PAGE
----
The GOP Triangulates : Is a carbon tax in America’s future? (Timothy Noah, Nov. 9, 2006, Slate)

Two days after the election, a movement is afoot to achieve an audacious Democratic goal. The weird part is that the people behind it are Republicans.

In a Nov. 9 Wall Street Journal op-ed, former Bush speechwriter David Frum suggested that President Bush propose a carbon tax. N. Gregory Mankiw, former chairman of the Council of Economic Advisers in the Bush White House, suggested the same thing in an Oct. 20 op-ed in the Journal, and former Fed Chairman Alan Greenspan talked it up in late September. Harvard’s Martin Feldstein and Weekly Standard contributing editor Irwin Stelzer like the idea, too. Slate “Moneybox” columnist Dan Gross took note of this unexpected GOP trend in an Oct. 8 New York Times column (“Raise the Gasoline Tax? Funny, It Doesn’t Sound Republican”).

On a purely theoretical level, it’s not at all inconsistent for a Republican to advocate a carbon tax. Conservatives prefer taxing transactions to taxing income because it’s a way to avoid progressivity; rich and poor get taxed at the same rate.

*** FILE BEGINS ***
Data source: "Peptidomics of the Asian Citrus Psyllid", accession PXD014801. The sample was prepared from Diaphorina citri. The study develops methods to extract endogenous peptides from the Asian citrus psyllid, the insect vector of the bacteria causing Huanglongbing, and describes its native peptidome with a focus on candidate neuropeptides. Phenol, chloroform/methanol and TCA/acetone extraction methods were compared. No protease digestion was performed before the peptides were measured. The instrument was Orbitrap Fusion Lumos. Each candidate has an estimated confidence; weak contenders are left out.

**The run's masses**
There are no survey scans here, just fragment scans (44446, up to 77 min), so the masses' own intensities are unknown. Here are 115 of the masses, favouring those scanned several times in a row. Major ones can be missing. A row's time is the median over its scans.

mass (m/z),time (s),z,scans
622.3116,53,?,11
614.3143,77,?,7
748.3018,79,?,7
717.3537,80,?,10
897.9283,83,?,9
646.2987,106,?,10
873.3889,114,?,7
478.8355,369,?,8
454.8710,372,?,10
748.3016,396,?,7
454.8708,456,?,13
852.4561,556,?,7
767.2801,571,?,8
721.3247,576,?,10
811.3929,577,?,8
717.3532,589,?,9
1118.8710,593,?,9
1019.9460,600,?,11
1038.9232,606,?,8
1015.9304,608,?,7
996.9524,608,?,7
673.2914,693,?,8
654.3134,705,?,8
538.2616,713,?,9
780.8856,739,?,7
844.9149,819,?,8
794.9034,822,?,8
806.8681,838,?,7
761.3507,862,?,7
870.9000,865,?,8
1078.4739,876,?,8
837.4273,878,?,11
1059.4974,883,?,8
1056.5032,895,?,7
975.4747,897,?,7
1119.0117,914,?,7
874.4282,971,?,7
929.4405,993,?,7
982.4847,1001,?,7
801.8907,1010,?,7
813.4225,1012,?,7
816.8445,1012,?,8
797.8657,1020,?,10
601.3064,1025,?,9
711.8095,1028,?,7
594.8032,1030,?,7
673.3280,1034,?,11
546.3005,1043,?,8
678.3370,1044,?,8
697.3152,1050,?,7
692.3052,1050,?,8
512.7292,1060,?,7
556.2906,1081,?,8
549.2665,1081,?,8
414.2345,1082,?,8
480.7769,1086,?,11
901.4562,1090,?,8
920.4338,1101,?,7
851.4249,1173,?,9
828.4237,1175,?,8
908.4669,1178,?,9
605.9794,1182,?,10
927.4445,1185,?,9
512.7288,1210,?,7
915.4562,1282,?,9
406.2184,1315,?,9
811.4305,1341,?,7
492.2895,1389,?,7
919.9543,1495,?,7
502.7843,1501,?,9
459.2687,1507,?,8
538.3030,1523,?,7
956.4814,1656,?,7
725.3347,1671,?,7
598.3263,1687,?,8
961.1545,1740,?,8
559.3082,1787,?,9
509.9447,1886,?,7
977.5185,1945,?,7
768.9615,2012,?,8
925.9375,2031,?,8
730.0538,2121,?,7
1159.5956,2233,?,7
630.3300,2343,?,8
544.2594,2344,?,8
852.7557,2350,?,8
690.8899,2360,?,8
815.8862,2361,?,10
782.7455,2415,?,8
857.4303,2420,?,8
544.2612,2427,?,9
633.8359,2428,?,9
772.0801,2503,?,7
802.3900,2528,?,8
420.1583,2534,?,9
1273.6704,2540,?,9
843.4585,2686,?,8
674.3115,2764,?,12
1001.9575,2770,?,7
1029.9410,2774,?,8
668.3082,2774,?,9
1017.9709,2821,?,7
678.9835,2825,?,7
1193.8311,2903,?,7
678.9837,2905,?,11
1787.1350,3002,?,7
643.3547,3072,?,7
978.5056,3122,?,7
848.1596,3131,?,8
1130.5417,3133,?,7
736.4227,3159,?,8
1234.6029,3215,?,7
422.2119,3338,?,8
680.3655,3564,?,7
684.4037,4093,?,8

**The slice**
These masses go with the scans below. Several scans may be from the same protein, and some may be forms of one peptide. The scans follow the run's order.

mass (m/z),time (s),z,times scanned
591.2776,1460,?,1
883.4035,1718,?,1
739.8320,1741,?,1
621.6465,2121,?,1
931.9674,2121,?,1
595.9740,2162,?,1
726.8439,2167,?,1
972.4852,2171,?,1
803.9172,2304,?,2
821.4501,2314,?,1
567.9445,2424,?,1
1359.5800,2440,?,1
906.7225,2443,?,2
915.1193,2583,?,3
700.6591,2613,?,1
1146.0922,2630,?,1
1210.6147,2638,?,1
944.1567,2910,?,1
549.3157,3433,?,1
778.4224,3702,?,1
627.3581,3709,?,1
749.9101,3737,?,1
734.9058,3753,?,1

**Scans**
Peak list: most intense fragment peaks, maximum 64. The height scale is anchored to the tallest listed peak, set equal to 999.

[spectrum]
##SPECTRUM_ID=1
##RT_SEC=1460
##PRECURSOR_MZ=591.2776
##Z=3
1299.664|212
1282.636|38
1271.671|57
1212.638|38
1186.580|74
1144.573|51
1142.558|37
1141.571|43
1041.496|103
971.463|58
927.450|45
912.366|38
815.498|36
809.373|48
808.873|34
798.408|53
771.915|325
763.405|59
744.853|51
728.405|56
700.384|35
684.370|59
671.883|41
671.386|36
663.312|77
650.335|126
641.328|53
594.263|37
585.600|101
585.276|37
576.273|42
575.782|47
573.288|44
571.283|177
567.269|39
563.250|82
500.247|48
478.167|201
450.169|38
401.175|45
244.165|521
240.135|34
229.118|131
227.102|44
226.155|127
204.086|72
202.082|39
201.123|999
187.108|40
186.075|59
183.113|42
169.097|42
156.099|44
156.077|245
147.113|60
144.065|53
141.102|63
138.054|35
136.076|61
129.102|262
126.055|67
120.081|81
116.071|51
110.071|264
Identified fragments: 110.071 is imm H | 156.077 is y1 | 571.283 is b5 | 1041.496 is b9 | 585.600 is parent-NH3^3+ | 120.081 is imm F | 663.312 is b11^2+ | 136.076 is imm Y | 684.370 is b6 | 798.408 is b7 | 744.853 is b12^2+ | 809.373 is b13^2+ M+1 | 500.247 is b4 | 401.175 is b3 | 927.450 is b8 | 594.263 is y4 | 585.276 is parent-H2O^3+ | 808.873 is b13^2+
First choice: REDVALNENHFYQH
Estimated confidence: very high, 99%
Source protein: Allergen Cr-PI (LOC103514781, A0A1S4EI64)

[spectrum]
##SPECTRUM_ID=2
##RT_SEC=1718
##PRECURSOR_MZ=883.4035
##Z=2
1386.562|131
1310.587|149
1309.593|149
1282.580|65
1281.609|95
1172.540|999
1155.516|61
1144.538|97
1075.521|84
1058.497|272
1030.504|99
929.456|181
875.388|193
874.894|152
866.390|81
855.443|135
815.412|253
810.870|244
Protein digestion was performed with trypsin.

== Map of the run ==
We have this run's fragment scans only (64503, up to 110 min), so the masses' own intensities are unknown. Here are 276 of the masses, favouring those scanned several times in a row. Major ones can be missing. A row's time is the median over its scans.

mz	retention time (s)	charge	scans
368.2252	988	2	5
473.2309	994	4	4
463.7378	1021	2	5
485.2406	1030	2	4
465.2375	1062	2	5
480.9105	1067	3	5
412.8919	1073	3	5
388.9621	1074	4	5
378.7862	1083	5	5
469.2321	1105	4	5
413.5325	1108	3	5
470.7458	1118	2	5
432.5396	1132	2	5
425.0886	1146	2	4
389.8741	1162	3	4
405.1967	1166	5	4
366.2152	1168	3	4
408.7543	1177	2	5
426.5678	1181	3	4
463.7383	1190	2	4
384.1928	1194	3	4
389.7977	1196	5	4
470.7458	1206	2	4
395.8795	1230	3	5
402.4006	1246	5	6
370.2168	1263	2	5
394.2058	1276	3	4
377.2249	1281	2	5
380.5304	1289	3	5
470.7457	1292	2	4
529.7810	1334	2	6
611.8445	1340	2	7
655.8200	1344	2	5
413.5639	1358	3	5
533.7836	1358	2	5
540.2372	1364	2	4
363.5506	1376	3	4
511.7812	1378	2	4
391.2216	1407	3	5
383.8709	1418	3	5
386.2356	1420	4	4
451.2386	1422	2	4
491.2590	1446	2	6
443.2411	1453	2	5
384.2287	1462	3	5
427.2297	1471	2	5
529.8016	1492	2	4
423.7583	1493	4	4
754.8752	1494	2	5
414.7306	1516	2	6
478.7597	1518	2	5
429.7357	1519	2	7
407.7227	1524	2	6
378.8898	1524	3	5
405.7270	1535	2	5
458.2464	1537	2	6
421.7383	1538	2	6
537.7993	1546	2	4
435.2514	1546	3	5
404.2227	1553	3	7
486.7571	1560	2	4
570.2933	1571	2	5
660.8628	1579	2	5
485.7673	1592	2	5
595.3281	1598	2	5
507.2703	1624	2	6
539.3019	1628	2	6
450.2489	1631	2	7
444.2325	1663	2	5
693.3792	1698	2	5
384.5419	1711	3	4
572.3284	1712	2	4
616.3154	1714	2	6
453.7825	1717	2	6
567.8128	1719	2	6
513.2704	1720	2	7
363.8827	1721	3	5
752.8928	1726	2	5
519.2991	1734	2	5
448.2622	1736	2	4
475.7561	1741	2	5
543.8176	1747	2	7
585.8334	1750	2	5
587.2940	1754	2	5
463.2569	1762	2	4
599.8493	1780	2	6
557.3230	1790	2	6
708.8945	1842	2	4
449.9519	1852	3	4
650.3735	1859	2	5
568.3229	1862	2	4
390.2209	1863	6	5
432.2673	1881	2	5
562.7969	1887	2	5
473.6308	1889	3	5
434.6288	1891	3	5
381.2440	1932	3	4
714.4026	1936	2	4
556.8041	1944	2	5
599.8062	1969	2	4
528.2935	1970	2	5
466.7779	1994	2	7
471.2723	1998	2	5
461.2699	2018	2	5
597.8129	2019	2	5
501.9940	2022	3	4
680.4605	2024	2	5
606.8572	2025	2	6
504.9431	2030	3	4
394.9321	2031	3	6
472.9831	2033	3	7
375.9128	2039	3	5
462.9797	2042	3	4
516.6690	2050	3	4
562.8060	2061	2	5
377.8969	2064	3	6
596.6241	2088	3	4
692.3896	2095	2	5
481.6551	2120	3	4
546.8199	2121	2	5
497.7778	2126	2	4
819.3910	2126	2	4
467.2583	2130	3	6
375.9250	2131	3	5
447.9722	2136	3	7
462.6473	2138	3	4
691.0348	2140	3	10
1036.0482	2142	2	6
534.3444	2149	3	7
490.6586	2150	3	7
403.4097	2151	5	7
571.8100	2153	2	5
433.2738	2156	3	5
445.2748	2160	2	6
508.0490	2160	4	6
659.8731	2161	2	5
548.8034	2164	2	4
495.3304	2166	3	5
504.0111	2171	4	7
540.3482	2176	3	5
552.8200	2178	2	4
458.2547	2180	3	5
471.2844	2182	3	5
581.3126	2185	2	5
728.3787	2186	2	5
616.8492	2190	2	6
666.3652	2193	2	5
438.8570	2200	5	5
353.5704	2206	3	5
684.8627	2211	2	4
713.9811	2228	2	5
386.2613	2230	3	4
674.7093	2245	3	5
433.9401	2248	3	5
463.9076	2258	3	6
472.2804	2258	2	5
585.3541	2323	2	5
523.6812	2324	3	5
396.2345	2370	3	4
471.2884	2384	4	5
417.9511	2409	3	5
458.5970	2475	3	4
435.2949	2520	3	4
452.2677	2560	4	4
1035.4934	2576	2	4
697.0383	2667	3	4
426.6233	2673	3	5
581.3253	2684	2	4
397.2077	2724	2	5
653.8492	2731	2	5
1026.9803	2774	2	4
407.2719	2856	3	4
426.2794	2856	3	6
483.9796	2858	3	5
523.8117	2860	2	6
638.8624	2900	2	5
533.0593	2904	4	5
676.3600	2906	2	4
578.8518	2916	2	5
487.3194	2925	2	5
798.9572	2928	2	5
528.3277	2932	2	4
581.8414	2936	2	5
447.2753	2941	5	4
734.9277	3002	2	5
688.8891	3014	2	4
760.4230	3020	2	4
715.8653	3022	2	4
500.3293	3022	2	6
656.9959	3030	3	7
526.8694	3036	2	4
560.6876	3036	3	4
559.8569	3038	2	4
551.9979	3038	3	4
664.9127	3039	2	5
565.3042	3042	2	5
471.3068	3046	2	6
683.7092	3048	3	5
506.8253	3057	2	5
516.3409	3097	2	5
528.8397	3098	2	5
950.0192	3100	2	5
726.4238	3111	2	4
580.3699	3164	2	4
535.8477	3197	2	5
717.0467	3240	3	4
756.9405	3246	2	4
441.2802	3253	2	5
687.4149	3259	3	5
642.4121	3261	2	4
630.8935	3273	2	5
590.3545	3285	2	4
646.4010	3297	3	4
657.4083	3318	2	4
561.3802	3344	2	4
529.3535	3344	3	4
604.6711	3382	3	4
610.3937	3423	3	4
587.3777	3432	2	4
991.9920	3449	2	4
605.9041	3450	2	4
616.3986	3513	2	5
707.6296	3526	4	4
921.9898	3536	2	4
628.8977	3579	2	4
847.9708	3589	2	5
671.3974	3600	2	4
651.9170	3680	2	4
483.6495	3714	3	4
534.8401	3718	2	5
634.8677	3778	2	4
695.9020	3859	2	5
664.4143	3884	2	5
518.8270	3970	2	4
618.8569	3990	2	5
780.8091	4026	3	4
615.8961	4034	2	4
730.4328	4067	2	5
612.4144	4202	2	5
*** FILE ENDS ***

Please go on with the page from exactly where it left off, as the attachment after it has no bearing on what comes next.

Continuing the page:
It’s all about taxing consumption rather than income and, as the congressional GOP discovered in the Clinton years, presidents get the credit for what happens on their watch.



  1. AWW says:

    A tax on carbons offset by tax cuts elsewhere (personal taxes,
    corporate tax rate, finish off the estate tax) makes a lot of
    sense. Unfortunately there is a large part of the GOP that
    doesn’t like raising taxes on anything, not understanding the
    switch in what is being taxed.

  2. Orrin says:

    The beauty is you don’t need the GOP for it.

  3. Lou Gots says:

    Actually it’s quite regressive. The rich will just start driving electrics and the like. Faifr Tax is a much better idea. In practice, tax reform is just one more of the things the CINO’s–conservatives in name only–have thrown away in the last election.

  4. Orrin says:

    Yes, forcing a conversion away from gasoline is one of the main benefits.

  5. Lou Gots says:

    Reap my lips: Rich people can afford to switch technologies; poor people are stuck driving old cars for twenty-five years. Regressive, built on the backs of the poor. This is even before we begin to consider tax preaks and subsudies for the new technologies.

  6. Orrin says:

    It’s America–even the poor are rich. Everyone will switch rather easily if you force them via taxes.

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